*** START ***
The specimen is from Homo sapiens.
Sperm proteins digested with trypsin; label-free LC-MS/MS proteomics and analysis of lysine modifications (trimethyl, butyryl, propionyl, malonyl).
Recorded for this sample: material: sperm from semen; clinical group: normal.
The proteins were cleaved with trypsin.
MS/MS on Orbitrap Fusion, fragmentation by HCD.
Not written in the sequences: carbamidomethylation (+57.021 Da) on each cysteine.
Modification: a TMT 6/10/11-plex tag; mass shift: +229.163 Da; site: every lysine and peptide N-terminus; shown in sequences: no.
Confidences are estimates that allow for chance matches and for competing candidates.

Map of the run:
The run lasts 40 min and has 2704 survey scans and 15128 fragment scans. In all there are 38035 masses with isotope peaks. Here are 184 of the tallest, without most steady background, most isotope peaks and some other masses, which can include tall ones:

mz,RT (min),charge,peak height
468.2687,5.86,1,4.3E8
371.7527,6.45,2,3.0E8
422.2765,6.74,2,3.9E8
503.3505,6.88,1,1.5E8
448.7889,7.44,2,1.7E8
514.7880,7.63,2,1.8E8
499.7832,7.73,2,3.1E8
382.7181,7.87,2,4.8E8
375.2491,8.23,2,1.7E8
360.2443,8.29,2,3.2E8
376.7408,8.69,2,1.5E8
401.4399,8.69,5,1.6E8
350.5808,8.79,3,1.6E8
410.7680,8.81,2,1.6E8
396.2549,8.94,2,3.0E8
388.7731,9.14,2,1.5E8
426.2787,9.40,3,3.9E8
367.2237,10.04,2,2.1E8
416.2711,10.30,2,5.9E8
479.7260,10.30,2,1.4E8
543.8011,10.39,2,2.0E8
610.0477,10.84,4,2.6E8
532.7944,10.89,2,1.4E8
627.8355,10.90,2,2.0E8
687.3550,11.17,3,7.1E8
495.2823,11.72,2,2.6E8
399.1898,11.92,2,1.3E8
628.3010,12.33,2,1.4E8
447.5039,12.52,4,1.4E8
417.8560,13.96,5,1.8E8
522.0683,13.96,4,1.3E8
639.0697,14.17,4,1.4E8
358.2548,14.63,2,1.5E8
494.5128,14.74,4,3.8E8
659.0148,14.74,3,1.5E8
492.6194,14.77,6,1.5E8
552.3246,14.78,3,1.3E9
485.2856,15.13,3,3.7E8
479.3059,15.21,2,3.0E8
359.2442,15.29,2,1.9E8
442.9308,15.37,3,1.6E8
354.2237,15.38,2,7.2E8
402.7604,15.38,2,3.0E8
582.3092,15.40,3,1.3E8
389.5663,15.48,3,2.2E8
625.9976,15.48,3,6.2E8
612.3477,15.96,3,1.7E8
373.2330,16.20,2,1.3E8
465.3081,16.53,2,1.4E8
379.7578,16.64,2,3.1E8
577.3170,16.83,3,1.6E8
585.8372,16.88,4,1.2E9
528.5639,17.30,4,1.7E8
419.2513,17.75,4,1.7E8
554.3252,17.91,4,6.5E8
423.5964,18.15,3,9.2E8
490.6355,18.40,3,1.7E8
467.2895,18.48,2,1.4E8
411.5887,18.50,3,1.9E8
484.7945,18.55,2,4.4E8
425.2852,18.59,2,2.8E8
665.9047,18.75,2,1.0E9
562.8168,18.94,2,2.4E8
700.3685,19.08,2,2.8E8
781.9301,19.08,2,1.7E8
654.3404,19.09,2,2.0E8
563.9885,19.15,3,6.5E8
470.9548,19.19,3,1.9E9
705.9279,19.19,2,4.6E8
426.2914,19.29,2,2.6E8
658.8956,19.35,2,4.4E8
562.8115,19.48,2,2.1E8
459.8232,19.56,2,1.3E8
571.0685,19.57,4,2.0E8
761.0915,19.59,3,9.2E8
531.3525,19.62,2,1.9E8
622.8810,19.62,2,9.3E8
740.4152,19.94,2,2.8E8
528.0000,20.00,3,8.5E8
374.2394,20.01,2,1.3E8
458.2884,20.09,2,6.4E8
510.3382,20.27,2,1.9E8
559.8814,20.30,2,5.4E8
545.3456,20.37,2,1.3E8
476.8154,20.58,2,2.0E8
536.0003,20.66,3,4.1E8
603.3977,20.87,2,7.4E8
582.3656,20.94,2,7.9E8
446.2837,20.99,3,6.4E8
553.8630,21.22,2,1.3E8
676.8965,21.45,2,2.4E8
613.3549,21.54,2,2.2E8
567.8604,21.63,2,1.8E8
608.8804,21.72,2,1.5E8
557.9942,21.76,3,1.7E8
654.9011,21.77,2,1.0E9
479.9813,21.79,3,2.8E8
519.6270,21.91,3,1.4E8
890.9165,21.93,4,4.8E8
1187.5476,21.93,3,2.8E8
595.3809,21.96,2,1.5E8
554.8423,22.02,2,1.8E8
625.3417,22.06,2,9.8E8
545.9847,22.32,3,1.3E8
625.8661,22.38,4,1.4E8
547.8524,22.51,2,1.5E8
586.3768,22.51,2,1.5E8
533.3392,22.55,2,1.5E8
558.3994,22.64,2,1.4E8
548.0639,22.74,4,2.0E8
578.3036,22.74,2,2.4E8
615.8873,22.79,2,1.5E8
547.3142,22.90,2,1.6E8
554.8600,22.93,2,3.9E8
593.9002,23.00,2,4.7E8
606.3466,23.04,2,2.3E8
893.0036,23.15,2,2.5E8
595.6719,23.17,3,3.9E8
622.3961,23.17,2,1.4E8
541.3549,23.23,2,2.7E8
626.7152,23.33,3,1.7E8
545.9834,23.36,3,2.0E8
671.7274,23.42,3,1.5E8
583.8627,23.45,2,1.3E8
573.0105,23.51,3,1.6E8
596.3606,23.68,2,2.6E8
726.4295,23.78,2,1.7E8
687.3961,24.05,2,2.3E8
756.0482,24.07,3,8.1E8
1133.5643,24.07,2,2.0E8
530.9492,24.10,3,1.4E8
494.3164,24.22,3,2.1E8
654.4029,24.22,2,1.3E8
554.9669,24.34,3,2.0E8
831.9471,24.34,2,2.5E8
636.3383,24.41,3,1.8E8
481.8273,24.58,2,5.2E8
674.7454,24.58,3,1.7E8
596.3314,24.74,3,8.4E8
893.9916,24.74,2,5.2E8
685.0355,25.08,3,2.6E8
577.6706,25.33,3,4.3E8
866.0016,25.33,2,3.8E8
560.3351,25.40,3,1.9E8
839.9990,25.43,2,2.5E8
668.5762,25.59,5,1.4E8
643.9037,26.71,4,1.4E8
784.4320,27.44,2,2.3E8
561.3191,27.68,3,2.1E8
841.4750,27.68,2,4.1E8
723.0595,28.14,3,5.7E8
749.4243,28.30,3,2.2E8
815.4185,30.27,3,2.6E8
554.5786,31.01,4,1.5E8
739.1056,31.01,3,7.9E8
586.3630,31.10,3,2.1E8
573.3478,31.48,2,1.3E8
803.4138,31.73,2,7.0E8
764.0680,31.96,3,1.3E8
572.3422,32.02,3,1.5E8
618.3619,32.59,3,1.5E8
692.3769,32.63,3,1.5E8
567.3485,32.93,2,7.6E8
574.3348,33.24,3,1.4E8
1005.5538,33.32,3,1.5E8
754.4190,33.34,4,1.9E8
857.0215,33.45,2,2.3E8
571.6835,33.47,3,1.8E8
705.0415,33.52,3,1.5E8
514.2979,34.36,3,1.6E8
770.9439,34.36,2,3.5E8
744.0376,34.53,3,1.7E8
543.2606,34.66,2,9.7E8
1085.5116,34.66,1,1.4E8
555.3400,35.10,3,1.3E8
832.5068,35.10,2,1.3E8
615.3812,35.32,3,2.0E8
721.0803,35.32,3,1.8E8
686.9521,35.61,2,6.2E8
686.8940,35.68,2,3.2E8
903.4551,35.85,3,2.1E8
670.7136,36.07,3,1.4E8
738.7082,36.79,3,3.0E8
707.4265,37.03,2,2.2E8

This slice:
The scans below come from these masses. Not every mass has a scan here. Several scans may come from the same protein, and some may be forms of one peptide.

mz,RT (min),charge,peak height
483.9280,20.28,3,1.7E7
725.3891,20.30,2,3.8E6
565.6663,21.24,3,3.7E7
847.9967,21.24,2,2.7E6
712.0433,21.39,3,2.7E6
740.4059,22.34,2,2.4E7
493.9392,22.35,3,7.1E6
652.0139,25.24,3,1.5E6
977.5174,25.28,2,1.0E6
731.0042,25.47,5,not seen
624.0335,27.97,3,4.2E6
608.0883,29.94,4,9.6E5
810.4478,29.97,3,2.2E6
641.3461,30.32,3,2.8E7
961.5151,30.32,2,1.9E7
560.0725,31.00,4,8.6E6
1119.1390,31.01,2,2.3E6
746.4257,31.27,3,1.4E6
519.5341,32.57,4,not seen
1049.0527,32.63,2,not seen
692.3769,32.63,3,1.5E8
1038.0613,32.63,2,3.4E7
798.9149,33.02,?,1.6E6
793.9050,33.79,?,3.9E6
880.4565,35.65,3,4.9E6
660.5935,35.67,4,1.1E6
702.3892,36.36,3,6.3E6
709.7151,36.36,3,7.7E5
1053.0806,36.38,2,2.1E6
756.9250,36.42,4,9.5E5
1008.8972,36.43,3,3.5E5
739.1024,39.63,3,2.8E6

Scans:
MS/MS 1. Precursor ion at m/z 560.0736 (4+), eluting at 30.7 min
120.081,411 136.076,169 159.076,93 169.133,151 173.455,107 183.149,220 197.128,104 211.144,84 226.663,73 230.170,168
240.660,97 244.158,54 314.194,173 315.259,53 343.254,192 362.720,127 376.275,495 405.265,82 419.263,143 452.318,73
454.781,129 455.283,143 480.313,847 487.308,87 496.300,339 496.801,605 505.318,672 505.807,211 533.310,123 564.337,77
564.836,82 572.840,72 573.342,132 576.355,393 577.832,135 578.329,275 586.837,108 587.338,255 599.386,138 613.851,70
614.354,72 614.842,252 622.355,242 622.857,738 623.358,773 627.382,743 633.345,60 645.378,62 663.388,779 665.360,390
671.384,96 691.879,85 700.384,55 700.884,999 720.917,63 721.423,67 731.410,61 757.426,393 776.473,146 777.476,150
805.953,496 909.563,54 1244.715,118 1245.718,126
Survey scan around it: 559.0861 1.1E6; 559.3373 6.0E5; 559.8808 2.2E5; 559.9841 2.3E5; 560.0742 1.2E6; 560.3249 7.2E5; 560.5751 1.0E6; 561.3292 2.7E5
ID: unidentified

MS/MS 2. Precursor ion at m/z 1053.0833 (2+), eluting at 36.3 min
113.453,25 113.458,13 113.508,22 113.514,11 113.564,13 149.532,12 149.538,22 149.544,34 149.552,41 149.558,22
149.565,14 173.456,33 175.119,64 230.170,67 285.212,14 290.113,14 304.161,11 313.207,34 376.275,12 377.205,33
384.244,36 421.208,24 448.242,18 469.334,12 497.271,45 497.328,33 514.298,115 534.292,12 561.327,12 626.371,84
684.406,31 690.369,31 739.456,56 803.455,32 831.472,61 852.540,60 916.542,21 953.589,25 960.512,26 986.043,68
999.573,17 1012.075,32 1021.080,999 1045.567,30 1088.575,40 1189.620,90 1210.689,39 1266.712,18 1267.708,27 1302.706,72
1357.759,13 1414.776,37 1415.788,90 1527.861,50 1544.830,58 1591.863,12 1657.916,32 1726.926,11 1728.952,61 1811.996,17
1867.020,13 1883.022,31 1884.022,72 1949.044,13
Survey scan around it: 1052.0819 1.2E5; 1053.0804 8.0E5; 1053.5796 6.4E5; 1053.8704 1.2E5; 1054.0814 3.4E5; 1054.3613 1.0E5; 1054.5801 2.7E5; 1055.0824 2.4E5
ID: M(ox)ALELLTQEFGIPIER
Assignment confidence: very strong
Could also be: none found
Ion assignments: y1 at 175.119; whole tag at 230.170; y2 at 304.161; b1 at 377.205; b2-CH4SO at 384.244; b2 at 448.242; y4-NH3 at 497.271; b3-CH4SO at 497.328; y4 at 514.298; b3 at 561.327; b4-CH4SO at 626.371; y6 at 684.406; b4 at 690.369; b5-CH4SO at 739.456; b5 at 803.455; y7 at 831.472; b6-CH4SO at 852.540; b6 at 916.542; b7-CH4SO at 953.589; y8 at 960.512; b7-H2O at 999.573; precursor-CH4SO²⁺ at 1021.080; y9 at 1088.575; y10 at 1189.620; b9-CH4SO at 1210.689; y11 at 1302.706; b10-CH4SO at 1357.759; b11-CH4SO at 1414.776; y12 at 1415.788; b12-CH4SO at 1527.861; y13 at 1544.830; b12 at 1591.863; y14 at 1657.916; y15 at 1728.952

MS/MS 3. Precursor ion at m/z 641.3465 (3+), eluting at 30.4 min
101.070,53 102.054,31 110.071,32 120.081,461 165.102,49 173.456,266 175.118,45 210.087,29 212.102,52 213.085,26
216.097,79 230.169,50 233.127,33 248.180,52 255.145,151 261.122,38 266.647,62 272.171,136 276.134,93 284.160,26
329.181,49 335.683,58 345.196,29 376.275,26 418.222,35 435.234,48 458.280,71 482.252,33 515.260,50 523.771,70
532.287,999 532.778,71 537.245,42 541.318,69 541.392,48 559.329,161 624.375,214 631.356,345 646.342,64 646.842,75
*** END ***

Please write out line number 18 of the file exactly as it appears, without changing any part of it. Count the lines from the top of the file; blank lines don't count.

499.7832,7.73,2,3.1E8